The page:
At a lean 82 minutes it wastes little time in getting going, setting up its premise and ramping up the tension and gets all sorts of creepy as we occasionally get things from the woman’s view point; complete with the sound muffled for added atmosphere. However with a one-note killer that is basically nothing more than a walking cliché and a clichéd setting that for some reason a deaf and mute woman seems perfectly at ease leaving doors unlocked and well, having a cat for company than say, a dog … what is initially a fun ride quickly begins to show some cracks.
Thankfully, Kate Siegel delivers a decent portrayal of a woman who isn’t your stereotypical helpless victim and proves believably resourceful. Yet what support cast there is, is serviceable rather than all that memorable; a neighbour, the neighbour’s husband and what appears to be an ex-boyfriend, all with little characterisation. I’d have liked a bit more going on and an actual connection between the woman and the killer/tormenter, but we get nothing – is that supposed to be scarier? Yet Flanagan handles the thrills with some degree of skill and plays with the concept enough to still deliver a fast, violent and effective movie. It may not redefine a tired genre but still does it’s job rather well.
Another recent horror that had gained praise from critics and seemed like something different amongst the slew of remakes and paranormal activity sequels. This tells the story of Jay, a nineteen year old student who goes on a date with a local guy she’s been seeing. Only thing is after they have sex he reveals he has passed a curse onto her of some relentless ‘being’ that has been following him. It’s now going to be following her, and she should not let it touch her and try and pass the curse on herself as soon as she can.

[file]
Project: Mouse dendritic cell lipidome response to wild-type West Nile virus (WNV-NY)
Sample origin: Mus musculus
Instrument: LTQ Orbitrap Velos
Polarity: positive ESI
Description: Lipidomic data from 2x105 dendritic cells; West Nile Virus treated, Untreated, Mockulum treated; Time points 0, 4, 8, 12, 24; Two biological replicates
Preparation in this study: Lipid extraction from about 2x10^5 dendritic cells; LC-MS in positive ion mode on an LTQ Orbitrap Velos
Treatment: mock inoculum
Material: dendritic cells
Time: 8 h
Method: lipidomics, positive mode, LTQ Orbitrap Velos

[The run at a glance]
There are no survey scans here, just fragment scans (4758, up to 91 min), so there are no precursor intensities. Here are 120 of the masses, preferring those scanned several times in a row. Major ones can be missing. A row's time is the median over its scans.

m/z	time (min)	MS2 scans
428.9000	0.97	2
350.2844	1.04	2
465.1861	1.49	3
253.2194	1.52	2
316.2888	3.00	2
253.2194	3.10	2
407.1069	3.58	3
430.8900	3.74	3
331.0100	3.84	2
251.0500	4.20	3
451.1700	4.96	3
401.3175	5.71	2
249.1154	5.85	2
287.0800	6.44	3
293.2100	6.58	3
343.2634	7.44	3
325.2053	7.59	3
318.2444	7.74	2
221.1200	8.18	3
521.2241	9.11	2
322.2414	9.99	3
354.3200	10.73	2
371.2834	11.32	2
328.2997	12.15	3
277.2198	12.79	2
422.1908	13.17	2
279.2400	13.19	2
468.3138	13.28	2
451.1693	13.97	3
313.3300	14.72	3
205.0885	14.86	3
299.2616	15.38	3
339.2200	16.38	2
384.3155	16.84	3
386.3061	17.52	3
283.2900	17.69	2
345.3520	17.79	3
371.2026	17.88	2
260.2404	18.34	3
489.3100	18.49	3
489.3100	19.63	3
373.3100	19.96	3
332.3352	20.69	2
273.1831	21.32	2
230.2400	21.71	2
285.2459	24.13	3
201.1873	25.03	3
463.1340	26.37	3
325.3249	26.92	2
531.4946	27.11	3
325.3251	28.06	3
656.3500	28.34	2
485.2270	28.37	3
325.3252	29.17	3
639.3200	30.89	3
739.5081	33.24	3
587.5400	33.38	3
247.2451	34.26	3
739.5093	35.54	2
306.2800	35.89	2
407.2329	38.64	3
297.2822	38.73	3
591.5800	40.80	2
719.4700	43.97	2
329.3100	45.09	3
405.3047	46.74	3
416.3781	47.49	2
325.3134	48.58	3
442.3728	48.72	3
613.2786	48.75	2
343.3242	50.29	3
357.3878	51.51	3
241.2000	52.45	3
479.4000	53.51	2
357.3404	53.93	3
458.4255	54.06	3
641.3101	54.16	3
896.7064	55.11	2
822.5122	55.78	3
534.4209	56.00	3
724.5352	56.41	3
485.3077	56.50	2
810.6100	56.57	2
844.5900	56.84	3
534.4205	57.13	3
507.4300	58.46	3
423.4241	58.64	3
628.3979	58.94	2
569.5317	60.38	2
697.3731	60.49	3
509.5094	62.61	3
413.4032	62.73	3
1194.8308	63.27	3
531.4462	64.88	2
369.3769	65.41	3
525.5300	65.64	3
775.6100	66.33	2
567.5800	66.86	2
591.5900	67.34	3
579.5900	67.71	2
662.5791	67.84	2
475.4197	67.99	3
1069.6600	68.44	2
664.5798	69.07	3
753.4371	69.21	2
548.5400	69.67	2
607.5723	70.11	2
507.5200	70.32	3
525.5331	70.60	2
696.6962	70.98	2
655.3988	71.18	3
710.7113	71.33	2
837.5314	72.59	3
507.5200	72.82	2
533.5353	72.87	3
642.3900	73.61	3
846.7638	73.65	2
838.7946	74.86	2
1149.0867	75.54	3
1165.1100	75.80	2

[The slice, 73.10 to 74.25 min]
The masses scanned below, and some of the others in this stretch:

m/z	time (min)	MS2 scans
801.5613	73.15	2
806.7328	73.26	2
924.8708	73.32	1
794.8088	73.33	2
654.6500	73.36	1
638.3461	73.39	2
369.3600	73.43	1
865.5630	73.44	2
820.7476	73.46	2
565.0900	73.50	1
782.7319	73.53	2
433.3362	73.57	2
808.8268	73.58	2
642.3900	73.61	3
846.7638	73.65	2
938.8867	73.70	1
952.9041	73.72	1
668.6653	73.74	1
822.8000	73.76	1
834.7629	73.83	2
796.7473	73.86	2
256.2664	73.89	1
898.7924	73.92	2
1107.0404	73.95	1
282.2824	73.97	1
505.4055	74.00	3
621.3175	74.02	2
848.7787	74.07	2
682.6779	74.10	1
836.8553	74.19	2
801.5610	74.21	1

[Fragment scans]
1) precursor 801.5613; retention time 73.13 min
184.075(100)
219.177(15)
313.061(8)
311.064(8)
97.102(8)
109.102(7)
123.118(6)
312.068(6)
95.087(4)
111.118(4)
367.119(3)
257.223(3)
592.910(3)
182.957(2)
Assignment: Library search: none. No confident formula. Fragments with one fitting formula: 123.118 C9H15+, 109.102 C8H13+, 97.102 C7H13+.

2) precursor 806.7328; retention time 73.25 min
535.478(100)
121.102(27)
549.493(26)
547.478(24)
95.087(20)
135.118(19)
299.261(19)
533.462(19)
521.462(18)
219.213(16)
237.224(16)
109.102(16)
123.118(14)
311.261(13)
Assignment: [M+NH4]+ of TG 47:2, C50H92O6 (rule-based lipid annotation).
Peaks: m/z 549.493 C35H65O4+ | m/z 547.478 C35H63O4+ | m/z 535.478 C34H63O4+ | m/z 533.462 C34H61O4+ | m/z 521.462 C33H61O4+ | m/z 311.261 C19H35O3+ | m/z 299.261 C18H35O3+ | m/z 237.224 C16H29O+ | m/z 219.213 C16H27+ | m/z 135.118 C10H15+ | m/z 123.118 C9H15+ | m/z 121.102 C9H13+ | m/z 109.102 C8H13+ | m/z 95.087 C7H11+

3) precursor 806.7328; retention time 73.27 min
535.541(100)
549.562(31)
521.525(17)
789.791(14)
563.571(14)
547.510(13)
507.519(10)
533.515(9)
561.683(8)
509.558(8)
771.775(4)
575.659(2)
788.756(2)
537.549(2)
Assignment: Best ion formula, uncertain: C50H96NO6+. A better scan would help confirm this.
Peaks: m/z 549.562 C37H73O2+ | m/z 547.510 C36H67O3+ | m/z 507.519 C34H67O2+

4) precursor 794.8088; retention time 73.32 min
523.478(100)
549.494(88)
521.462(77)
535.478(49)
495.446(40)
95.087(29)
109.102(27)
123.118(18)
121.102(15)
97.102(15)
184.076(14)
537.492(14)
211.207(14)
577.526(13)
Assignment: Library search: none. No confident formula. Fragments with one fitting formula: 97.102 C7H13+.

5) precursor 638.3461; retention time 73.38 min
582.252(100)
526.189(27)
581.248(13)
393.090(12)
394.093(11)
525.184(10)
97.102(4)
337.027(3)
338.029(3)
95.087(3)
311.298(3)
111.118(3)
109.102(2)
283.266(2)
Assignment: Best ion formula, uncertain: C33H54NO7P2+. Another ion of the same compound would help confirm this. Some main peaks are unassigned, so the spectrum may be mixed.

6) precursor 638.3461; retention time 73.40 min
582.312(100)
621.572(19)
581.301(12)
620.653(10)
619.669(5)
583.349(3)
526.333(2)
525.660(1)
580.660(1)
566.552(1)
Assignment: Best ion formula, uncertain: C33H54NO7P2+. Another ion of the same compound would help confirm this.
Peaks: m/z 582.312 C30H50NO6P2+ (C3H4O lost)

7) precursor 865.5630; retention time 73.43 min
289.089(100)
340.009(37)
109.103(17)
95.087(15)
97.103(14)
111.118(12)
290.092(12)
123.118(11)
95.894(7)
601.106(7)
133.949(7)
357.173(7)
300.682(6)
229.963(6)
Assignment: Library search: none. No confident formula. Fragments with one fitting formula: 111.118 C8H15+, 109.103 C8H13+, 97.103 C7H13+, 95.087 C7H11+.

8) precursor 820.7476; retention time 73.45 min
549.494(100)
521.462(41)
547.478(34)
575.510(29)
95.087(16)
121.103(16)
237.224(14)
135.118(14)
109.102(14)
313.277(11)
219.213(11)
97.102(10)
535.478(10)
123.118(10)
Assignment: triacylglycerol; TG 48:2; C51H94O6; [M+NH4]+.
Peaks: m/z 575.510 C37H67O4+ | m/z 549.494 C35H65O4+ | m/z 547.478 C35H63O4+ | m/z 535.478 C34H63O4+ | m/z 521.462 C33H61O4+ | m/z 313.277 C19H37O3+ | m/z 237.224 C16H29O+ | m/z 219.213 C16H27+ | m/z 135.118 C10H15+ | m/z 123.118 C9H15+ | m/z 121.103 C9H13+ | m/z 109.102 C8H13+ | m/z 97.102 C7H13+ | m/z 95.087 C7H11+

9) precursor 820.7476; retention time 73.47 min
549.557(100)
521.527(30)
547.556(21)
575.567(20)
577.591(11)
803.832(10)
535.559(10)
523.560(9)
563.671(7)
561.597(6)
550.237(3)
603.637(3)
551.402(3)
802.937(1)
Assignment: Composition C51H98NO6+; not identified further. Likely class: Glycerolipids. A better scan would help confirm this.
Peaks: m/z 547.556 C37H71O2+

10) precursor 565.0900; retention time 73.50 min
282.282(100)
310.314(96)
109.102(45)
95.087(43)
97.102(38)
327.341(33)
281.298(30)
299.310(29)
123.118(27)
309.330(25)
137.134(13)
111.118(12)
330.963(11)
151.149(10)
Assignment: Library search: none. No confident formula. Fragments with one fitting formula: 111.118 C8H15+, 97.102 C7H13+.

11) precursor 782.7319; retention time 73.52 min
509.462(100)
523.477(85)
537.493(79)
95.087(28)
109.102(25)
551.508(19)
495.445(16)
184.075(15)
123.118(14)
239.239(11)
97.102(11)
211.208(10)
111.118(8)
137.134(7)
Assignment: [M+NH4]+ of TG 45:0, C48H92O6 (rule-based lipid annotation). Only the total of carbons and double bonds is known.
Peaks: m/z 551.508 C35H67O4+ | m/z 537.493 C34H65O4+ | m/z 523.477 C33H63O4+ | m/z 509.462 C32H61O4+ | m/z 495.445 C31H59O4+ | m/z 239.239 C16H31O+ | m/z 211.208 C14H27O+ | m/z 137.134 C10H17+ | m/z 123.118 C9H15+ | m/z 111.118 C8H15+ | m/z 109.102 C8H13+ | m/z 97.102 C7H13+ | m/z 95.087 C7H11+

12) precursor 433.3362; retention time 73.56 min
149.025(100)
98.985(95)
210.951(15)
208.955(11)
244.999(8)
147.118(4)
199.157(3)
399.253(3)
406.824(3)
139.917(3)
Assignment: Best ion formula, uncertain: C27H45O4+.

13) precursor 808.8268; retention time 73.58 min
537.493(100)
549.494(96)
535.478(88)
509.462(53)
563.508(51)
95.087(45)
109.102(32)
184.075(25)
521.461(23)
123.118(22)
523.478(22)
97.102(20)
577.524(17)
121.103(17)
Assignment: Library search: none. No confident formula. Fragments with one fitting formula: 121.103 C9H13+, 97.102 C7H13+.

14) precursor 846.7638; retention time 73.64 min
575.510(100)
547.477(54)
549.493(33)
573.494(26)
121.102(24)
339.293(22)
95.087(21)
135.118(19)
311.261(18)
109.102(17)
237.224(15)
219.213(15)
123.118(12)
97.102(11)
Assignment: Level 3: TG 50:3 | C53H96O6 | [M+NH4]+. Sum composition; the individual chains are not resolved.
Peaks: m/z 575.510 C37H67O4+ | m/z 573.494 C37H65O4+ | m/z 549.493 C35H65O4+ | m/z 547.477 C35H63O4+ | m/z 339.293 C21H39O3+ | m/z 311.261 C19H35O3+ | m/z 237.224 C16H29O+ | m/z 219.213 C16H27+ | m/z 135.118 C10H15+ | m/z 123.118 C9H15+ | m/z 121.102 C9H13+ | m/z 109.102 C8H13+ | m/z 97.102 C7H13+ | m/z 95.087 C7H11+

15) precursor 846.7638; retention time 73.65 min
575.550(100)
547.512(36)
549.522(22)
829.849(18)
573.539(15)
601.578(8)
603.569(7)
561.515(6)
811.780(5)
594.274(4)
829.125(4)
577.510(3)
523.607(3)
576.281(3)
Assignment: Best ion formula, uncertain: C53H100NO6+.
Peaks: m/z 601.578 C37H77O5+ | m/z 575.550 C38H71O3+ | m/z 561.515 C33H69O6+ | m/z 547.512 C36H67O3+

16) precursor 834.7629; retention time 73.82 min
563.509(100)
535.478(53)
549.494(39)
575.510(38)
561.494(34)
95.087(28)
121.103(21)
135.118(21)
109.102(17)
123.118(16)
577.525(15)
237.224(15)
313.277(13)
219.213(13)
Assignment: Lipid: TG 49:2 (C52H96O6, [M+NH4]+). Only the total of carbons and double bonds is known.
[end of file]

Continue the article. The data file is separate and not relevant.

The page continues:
This is a cool idea for a horror movie. It involves the viewer like I haven’t seen in a long time as I found myself watching every part of the screen for someone lurking and following our main character. Also the frights are mostly well done with only a few being a bit predictable, and there isn’t an over-reliance on jump-scares. Maika Monroe who was very good in The Guest once again proves herself an actress to watch. Helps she’s pretty hot too (don’t judge me!). Supporting cast, which apart from one guy don’t get a lot to do, still felt like real people. It’s also obvious the whole idea is a not-so subtle metaphor of the dangers of teenage promiscuity (the ‘It’ being perhaps similar to an STD). The movie also pays welcome homage to late seventies / early eighties horror movies like Halloween and A Nightmare On Elm Street with both it’s camera work and it’s intentionally old-school score.
That’s not to say it’s without fault. Sometimes the actions of the main character are bizarre to say the least (sleeping on a car bonnet?) and at times the story gets awfully vague, leaving some puzzling moments to your imagination (the guys on the boat). That being said, this still delivered a genuinely unsettling atmosphere and some effective scares … making for a quality evening’s viewing.